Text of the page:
Bald ibises to have new homes
ŞANLIURFANew shelters are being searched for bald ibises, which live only in the southeastern province of Şanlıurfa’s Birecik district in Turkey, in a bid to take them under protection as they are at risk of extinction.
Works have been carried out in the Bald Ibis Reproduction Station, established by the Forestry and Water Affairs Ministry in 1977 for the reproduction of these birds.
Bald ibises are released to their natural environment when the reproduction season starts in the spring months and then taken to cages again in migration season.
Being fed a special menu including non-fat ground meat, boiled eggs, grated carrots and unsalted cheeses, the bald ibises are considered the symbol of abundance by locals in the region.
The number of bald ibises reached 245 this year with 47 newborns and now works have been initiated to establish stations similar to their natural environment. The goal is to protect the birds from being infected by an epidemic disease, disaster or a similar incident.
Speaking to state-run Anadolu Agency, the director of the Nature Protection and National Parks 3rd Region, İsrafil Erdoğan, said the process started in 1977 when two adults and seven cubs were taken under protection, adding that the number of bald ibises increased to 245 right now. “It makes us very happy,” he said.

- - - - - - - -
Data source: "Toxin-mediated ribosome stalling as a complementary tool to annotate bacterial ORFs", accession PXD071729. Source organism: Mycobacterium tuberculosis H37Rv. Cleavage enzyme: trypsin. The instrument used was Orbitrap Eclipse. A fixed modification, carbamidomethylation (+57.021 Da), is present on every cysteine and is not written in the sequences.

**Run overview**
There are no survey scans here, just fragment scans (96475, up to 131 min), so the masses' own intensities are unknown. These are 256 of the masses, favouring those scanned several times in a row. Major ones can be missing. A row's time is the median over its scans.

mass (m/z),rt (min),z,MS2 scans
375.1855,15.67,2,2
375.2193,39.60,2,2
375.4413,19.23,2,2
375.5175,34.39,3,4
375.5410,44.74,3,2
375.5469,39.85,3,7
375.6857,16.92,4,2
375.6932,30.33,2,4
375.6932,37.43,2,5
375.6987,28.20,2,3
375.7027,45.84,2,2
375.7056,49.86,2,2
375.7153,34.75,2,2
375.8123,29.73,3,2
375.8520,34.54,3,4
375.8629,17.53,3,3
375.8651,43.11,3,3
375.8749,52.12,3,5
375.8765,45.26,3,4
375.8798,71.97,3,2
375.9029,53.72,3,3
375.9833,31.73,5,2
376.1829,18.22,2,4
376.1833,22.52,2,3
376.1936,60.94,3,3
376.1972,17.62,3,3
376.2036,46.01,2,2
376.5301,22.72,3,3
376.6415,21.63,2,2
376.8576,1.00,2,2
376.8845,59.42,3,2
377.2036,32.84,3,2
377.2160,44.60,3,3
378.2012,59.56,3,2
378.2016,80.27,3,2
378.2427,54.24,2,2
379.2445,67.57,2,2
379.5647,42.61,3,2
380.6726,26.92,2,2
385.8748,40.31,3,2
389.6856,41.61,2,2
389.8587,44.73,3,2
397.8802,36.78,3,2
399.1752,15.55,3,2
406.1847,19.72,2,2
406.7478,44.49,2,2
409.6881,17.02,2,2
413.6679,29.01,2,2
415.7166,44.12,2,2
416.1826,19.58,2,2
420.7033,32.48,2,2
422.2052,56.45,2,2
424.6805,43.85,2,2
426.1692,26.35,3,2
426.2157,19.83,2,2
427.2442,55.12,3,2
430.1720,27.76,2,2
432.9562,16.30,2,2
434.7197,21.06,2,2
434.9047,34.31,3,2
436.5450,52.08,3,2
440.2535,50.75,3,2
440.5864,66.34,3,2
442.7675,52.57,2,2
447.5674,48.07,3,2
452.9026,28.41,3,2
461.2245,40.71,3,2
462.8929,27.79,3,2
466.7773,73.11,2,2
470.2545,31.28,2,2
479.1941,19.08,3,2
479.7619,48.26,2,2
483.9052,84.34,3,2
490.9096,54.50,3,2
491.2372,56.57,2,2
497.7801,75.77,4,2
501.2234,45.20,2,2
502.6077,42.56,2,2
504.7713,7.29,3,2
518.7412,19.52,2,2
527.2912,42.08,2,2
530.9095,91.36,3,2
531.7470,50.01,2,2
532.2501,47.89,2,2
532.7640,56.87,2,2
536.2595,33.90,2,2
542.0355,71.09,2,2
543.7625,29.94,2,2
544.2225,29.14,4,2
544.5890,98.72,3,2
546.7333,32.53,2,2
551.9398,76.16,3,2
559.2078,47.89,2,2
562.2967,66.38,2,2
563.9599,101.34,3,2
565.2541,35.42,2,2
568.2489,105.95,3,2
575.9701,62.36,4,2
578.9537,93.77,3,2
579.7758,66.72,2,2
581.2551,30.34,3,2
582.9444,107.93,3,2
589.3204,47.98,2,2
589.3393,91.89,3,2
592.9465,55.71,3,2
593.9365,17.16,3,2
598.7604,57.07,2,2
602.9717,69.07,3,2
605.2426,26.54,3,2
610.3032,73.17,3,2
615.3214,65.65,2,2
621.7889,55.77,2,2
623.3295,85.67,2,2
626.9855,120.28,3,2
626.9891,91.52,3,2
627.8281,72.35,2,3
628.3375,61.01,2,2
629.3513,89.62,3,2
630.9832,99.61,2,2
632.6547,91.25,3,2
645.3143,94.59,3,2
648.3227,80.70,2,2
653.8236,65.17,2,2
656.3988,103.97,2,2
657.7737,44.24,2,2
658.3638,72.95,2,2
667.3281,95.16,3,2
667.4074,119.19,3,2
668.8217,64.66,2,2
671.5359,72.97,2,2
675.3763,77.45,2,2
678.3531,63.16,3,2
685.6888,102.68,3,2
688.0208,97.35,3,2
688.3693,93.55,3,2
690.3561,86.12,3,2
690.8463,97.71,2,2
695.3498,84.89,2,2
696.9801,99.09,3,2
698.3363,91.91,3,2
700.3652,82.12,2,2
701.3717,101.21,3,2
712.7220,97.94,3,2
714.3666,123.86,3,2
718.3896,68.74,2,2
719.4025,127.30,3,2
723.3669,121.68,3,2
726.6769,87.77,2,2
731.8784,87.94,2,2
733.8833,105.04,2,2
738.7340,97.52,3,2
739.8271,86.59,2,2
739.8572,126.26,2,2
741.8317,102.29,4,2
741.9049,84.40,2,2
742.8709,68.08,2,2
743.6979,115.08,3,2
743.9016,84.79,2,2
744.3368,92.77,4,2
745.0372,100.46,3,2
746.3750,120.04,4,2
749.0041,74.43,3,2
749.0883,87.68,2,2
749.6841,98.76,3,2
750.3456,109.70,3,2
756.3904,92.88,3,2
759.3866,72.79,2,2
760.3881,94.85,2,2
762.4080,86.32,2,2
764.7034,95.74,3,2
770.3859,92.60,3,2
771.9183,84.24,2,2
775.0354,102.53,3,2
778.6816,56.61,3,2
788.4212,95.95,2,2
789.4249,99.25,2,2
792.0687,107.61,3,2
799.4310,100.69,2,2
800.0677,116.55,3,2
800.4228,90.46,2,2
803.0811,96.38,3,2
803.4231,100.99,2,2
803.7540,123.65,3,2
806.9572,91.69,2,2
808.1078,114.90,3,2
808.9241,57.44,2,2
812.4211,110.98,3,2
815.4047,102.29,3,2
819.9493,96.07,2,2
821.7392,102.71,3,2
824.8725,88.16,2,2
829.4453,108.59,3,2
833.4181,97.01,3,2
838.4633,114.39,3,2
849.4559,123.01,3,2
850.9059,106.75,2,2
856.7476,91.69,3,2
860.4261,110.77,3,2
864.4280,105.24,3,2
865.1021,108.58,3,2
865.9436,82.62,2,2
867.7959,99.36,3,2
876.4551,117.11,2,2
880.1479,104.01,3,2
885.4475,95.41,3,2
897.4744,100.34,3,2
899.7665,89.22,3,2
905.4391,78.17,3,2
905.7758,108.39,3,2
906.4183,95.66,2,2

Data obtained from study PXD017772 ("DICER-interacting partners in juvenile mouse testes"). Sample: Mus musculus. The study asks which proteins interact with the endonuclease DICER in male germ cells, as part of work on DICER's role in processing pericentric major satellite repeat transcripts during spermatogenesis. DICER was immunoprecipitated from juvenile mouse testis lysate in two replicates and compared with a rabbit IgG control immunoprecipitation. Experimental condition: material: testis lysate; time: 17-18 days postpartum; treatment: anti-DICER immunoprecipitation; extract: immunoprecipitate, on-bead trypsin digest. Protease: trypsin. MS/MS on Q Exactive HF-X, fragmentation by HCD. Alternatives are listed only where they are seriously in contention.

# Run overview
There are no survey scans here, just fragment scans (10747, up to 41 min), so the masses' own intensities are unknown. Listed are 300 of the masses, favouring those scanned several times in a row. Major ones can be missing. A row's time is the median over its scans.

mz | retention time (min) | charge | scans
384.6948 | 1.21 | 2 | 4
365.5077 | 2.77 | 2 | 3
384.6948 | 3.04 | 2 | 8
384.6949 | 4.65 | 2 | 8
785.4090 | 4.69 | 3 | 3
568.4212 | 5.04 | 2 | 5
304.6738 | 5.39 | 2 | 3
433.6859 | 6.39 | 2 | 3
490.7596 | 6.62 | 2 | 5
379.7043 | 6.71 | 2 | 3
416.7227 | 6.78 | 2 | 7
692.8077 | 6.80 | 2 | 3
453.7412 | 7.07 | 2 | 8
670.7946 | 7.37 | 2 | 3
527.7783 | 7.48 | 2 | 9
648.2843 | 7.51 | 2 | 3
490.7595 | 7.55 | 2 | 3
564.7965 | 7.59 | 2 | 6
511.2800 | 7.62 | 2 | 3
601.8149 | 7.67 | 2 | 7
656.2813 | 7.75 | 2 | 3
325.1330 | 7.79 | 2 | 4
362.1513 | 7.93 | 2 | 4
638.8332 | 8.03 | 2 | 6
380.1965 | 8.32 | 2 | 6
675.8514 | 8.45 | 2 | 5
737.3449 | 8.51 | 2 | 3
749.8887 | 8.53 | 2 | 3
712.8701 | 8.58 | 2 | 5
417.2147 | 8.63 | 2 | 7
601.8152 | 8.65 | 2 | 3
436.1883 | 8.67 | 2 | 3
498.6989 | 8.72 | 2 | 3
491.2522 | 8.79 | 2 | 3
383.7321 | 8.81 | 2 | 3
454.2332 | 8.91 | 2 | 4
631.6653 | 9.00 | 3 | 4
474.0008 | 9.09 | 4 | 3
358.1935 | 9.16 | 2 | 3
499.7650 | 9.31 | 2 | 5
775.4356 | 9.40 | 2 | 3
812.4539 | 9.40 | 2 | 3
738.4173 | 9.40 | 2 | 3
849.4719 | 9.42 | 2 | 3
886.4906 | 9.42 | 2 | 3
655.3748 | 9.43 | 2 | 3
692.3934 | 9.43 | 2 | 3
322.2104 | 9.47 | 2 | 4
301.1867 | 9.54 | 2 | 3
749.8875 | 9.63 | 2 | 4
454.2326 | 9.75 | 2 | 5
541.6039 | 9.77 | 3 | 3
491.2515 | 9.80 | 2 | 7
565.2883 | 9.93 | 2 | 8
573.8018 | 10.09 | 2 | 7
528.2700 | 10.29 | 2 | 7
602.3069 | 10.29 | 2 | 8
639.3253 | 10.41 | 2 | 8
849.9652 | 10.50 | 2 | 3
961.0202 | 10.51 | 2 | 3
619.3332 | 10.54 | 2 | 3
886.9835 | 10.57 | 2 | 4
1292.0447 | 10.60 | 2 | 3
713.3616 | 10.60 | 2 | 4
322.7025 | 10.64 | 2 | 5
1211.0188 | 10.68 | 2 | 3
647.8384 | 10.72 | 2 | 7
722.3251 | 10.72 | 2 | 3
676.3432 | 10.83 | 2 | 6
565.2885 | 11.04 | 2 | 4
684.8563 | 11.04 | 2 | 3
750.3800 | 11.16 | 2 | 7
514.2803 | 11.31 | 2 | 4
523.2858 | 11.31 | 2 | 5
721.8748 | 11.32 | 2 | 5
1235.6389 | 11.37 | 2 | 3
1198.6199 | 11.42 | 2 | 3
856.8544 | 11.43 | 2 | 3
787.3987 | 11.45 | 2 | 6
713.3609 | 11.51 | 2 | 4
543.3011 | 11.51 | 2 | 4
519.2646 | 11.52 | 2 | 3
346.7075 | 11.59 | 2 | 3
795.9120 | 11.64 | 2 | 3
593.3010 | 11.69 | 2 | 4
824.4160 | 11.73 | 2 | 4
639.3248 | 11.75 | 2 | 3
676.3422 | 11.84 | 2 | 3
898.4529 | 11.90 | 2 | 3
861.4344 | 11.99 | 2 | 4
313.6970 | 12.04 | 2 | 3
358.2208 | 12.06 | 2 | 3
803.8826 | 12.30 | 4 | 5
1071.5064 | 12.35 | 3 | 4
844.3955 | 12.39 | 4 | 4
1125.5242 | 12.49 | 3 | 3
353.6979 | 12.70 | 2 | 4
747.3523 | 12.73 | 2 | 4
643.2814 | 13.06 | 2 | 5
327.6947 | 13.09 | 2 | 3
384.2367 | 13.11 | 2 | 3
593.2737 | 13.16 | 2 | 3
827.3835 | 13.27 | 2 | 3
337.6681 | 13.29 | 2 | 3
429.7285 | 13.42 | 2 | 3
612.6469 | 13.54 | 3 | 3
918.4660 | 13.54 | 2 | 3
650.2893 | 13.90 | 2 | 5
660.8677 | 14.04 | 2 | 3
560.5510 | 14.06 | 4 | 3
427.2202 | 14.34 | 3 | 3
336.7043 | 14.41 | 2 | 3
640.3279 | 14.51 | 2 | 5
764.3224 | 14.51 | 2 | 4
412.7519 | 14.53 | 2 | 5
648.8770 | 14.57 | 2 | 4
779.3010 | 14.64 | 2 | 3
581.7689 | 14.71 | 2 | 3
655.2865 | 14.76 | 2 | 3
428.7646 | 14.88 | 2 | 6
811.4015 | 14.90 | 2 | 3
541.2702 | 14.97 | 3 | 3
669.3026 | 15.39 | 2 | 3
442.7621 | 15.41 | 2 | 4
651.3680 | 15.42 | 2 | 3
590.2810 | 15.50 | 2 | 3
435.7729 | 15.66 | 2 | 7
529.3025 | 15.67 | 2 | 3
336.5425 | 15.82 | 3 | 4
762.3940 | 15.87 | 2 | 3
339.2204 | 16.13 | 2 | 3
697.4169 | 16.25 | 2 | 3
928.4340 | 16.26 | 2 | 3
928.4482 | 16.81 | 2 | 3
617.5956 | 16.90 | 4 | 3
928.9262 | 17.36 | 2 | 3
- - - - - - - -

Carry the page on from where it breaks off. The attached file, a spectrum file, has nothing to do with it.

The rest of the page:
‘We don’t let them migrate’
Erdoğan said they don’t let bald ibises migrate because of the ongoing wars in neighboring Syria and the Middle East on their route.
“In previous years, we were sending the birds to migrate with GPS tools attached on them. This way, they were able to follow them if they could find the migration route. Some of these birds died in Syria or African countries and none of them returned. This year, we are not sending them to migrate because their number in the world is decreasing,” he added.
New reproduction stations
Erdoğan said staying in the same environment all the time could negatively affect their natural life, which is why they started producing alternative works to prevent it.
In a new policy by the ministry, Erdoğan said, they were researching different environments for the birds.
“Our experts will examine the habitat in the surrounding provinces and if they are suitable for the life of bald ibises, we will maybe separate some of the birds. We will also establish a production center in new places. This way, we will change the blood. In case of an epidemic disease, we are looking for a new place to reserve some of the birds,” he said.
Erdoğan said the officials working in the station gained more experiences about bald ibises every year and they will continue doing their best to increase the number of bald ibises.